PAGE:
FRANCISTOWN: A man charged with manslaughter has offered a mea culpa (acknowledgement of wrongdoing) during his appearance before the High Court on Tuesday.
However, when Bareki, who is currently in jail, appeared before Justice Barnabas Nyamadzabo, Bianca Ockhuizen from the Directorate of Public Prosecutions (DPP) applied for the substitution of the charge sheet.
Ockhuizen told the Court that Bareki, who was supposed to appear for commencement of his trial will now be charged with manslaughter instead of the initial charge of murder.
After the charges were read to Bareki and his plea taken, he pleaded guilty to manslaughter. Bareki also jumped the gun saying he was pleading guilty because he committed the offence unintentionally when he was young and intoxicated.
At that point, Nyamadzabo asked Bareki what he (Bareki) meant by unintentionally because manslaughter basically means killing someone without malice aforethought.
Nyamadzabo then advised Bareki to in the interim just concentrate on his plea because if he still harbors the intention of pleading guilty and reserve all the unnecessary things as everything that he said may be covered during facts reading.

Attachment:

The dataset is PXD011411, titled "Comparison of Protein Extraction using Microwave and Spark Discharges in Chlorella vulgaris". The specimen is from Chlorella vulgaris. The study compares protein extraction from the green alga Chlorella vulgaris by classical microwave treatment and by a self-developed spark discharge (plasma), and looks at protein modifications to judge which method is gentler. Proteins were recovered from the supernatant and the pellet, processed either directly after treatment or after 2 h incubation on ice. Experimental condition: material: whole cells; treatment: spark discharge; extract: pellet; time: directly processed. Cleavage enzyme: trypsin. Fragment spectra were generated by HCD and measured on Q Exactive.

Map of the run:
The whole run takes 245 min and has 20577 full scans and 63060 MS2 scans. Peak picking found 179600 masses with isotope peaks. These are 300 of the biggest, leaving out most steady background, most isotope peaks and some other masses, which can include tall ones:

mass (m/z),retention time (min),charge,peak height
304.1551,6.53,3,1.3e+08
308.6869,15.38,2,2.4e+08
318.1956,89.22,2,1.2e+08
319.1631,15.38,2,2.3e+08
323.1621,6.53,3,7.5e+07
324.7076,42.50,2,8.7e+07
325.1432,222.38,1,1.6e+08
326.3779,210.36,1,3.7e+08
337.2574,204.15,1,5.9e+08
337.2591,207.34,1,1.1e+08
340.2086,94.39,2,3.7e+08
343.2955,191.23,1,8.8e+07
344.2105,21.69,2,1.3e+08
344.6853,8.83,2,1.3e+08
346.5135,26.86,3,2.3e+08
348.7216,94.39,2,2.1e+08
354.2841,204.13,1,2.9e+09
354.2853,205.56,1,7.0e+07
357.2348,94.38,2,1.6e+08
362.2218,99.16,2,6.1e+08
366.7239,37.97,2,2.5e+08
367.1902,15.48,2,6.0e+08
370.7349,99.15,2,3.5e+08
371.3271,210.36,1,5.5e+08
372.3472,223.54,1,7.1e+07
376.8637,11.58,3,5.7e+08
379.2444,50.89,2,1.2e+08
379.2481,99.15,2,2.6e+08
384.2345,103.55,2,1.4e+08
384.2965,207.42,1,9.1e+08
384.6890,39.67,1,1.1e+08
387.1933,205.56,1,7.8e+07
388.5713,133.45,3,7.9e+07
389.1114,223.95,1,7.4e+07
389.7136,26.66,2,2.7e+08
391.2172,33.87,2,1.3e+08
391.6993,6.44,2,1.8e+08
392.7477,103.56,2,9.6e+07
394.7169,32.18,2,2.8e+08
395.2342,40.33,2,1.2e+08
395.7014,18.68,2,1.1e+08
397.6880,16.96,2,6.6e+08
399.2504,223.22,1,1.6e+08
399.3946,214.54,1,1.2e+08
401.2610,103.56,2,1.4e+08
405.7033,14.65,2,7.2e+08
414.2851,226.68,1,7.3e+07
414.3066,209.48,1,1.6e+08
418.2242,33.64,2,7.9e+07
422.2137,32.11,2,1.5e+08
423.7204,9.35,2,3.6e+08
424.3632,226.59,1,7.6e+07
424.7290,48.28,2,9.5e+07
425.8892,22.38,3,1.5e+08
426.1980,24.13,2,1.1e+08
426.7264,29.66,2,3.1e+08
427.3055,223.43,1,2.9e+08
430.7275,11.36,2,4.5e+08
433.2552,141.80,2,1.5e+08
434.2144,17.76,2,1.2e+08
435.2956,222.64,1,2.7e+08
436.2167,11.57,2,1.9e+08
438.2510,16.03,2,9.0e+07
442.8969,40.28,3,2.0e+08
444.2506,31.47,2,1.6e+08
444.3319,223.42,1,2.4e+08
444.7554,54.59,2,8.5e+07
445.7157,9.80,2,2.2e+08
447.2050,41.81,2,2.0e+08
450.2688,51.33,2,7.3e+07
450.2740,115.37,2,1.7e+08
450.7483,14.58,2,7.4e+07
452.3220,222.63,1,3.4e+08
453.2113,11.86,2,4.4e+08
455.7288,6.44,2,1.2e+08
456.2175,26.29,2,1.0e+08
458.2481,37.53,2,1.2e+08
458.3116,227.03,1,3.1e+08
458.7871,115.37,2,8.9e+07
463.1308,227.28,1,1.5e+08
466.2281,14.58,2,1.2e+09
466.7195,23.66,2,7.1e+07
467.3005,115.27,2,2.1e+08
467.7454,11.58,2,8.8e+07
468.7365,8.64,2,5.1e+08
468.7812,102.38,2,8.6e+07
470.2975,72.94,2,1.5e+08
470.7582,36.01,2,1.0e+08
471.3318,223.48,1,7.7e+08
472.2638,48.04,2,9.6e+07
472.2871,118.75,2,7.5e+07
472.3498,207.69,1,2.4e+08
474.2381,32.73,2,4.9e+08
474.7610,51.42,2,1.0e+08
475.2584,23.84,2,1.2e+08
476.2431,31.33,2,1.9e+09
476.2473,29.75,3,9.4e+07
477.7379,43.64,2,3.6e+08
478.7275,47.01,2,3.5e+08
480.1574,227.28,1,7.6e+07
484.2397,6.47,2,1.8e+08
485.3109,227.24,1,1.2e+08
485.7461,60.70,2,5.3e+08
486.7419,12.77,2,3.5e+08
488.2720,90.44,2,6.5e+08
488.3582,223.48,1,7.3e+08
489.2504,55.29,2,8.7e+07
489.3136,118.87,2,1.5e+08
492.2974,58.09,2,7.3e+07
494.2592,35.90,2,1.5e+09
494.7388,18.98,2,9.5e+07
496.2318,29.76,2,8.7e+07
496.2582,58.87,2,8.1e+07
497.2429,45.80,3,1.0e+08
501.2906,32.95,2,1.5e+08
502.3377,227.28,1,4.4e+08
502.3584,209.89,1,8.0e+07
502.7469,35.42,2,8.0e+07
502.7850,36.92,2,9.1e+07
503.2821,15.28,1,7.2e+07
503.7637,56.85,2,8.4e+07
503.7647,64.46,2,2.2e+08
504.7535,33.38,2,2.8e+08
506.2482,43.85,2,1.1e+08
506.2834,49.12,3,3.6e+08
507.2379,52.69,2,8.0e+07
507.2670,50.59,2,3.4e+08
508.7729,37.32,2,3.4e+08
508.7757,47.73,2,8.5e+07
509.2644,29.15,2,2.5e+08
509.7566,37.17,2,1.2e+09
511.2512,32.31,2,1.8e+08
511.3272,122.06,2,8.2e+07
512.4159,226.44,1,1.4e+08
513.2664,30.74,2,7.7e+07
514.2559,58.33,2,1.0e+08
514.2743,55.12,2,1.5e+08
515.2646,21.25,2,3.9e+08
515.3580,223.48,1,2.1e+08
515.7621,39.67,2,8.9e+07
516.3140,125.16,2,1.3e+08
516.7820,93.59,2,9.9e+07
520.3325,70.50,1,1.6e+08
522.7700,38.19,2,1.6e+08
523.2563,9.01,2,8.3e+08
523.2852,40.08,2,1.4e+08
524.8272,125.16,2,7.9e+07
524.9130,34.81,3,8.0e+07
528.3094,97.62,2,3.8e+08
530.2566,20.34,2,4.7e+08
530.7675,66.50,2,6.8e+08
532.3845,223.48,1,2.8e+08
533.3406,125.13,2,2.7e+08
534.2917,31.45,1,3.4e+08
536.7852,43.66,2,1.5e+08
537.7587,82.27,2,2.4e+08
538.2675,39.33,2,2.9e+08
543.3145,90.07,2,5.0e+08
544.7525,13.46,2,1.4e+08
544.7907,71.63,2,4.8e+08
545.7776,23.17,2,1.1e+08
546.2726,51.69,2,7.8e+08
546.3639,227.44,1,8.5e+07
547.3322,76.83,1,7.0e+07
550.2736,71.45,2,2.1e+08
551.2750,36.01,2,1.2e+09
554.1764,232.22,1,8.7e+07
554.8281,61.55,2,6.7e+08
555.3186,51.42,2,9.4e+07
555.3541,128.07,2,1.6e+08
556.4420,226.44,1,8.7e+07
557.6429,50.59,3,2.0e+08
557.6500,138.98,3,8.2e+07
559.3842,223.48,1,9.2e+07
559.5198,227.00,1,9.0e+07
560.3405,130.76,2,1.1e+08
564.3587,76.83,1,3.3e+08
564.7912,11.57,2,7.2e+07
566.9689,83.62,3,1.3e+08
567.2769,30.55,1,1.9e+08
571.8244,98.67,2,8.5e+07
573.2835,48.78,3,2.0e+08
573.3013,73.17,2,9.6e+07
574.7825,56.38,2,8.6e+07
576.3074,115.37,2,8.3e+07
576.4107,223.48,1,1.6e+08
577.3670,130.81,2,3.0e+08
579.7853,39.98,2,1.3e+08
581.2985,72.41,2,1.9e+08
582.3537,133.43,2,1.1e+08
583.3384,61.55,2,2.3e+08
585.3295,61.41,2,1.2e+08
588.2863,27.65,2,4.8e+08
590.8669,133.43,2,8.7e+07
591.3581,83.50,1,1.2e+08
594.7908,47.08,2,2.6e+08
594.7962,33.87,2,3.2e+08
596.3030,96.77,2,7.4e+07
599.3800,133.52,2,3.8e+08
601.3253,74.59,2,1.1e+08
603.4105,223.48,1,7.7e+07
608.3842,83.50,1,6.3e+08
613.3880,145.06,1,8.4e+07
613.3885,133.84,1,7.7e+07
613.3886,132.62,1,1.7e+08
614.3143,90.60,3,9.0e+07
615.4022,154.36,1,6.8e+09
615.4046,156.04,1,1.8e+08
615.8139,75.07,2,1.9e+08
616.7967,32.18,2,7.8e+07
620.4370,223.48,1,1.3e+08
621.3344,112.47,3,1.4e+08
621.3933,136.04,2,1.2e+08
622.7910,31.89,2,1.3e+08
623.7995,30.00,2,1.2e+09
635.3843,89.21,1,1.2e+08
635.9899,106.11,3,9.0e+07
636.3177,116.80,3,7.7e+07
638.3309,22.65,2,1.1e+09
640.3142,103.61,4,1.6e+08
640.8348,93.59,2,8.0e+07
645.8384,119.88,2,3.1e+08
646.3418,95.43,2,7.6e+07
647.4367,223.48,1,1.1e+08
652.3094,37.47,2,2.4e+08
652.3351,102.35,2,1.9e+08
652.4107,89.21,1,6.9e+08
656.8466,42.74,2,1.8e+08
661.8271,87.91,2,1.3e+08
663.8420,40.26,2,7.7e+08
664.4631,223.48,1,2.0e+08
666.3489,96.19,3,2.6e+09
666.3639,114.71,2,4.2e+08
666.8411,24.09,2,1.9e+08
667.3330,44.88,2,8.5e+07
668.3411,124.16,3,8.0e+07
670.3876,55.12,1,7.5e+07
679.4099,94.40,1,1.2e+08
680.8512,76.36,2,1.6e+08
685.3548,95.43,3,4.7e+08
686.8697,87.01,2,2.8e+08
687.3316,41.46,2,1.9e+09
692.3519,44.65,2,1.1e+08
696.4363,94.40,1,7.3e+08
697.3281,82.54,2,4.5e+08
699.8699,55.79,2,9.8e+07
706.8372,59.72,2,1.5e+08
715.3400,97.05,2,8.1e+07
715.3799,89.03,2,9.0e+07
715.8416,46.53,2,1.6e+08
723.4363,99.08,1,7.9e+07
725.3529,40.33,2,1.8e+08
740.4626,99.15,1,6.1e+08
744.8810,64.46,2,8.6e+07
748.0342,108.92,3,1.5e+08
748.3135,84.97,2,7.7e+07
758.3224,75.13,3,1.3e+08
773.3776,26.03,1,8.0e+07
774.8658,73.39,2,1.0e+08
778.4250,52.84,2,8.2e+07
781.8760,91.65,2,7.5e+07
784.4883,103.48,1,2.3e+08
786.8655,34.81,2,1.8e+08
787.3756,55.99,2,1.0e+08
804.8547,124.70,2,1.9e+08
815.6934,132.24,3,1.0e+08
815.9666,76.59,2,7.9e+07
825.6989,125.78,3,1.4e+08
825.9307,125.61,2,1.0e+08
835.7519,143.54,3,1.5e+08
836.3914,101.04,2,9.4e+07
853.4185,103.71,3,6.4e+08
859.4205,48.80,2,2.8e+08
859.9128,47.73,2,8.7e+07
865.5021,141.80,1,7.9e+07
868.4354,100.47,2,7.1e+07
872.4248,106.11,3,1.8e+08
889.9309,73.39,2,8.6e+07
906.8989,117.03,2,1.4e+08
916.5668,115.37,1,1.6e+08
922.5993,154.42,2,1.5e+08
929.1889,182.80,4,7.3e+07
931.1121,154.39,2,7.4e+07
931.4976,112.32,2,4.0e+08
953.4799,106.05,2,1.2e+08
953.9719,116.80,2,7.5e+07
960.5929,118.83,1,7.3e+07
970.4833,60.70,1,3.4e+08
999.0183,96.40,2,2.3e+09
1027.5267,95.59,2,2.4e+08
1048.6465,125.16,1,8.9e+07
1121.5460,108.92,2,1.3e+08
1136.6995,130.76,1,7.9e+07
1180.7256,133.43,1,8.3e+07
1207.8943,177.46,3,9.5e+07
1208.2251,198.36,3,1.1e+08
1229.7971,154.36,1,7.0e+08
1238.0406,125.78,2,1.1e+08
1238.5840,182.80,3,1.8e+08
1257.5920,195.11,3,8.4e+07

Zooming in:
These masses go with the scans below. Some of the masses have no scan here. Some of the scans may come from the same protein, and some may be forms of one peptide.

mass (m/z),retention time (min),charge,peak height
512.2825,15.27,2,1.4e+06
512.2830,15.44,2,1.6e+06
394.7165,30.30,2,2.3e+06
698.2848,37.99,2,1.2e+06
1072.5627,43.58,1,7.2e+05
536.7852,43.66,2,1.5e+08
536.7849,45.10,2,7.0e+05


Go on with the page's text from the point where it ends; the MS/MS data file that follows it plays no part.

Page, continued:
At that point, Bareki’s attorney Charles Tlagae went to the dock to briefly consult with his client.After the brief consultation, Bareki then pleaded guilty to the offence and said nothing more.
The matter was then adjourned to Thursday (December 2) for facts reading. Meanwhile, Bareki will have to seriously convince the Court whether he is still minded to plead immaturity or young age (28) as an extenuating factor for it to believe him when he committed the offence.
Recently, Justice Matlhogonolo Phuthego dismissed immaturity as an extenuating factor when he sentenced a murder convict to death.
The case involved Nthoiwa Maxala who now aged 38 when he committed the offence but was aged 33 when he murdered Thuso Duncan Mlalazi-a former Physics teacher at Tutume McConnel on September 13 at Somerset East in 2015.
Dismissing Maxala’s age as an extenuating factor, Phuthego explained that there is a whole body of knowledge in Botswana’s jurisprudence that shows that people who are aged 33 can no longer be considered as children.
Said Phuthego in the Maxala case: “When the accused committed this offence he was no longer a child... In the result, no exceptional extenuating circumstances exist in this case, the accused is therefore sentenced to death and he shall be hanged by the neck until he dies... .”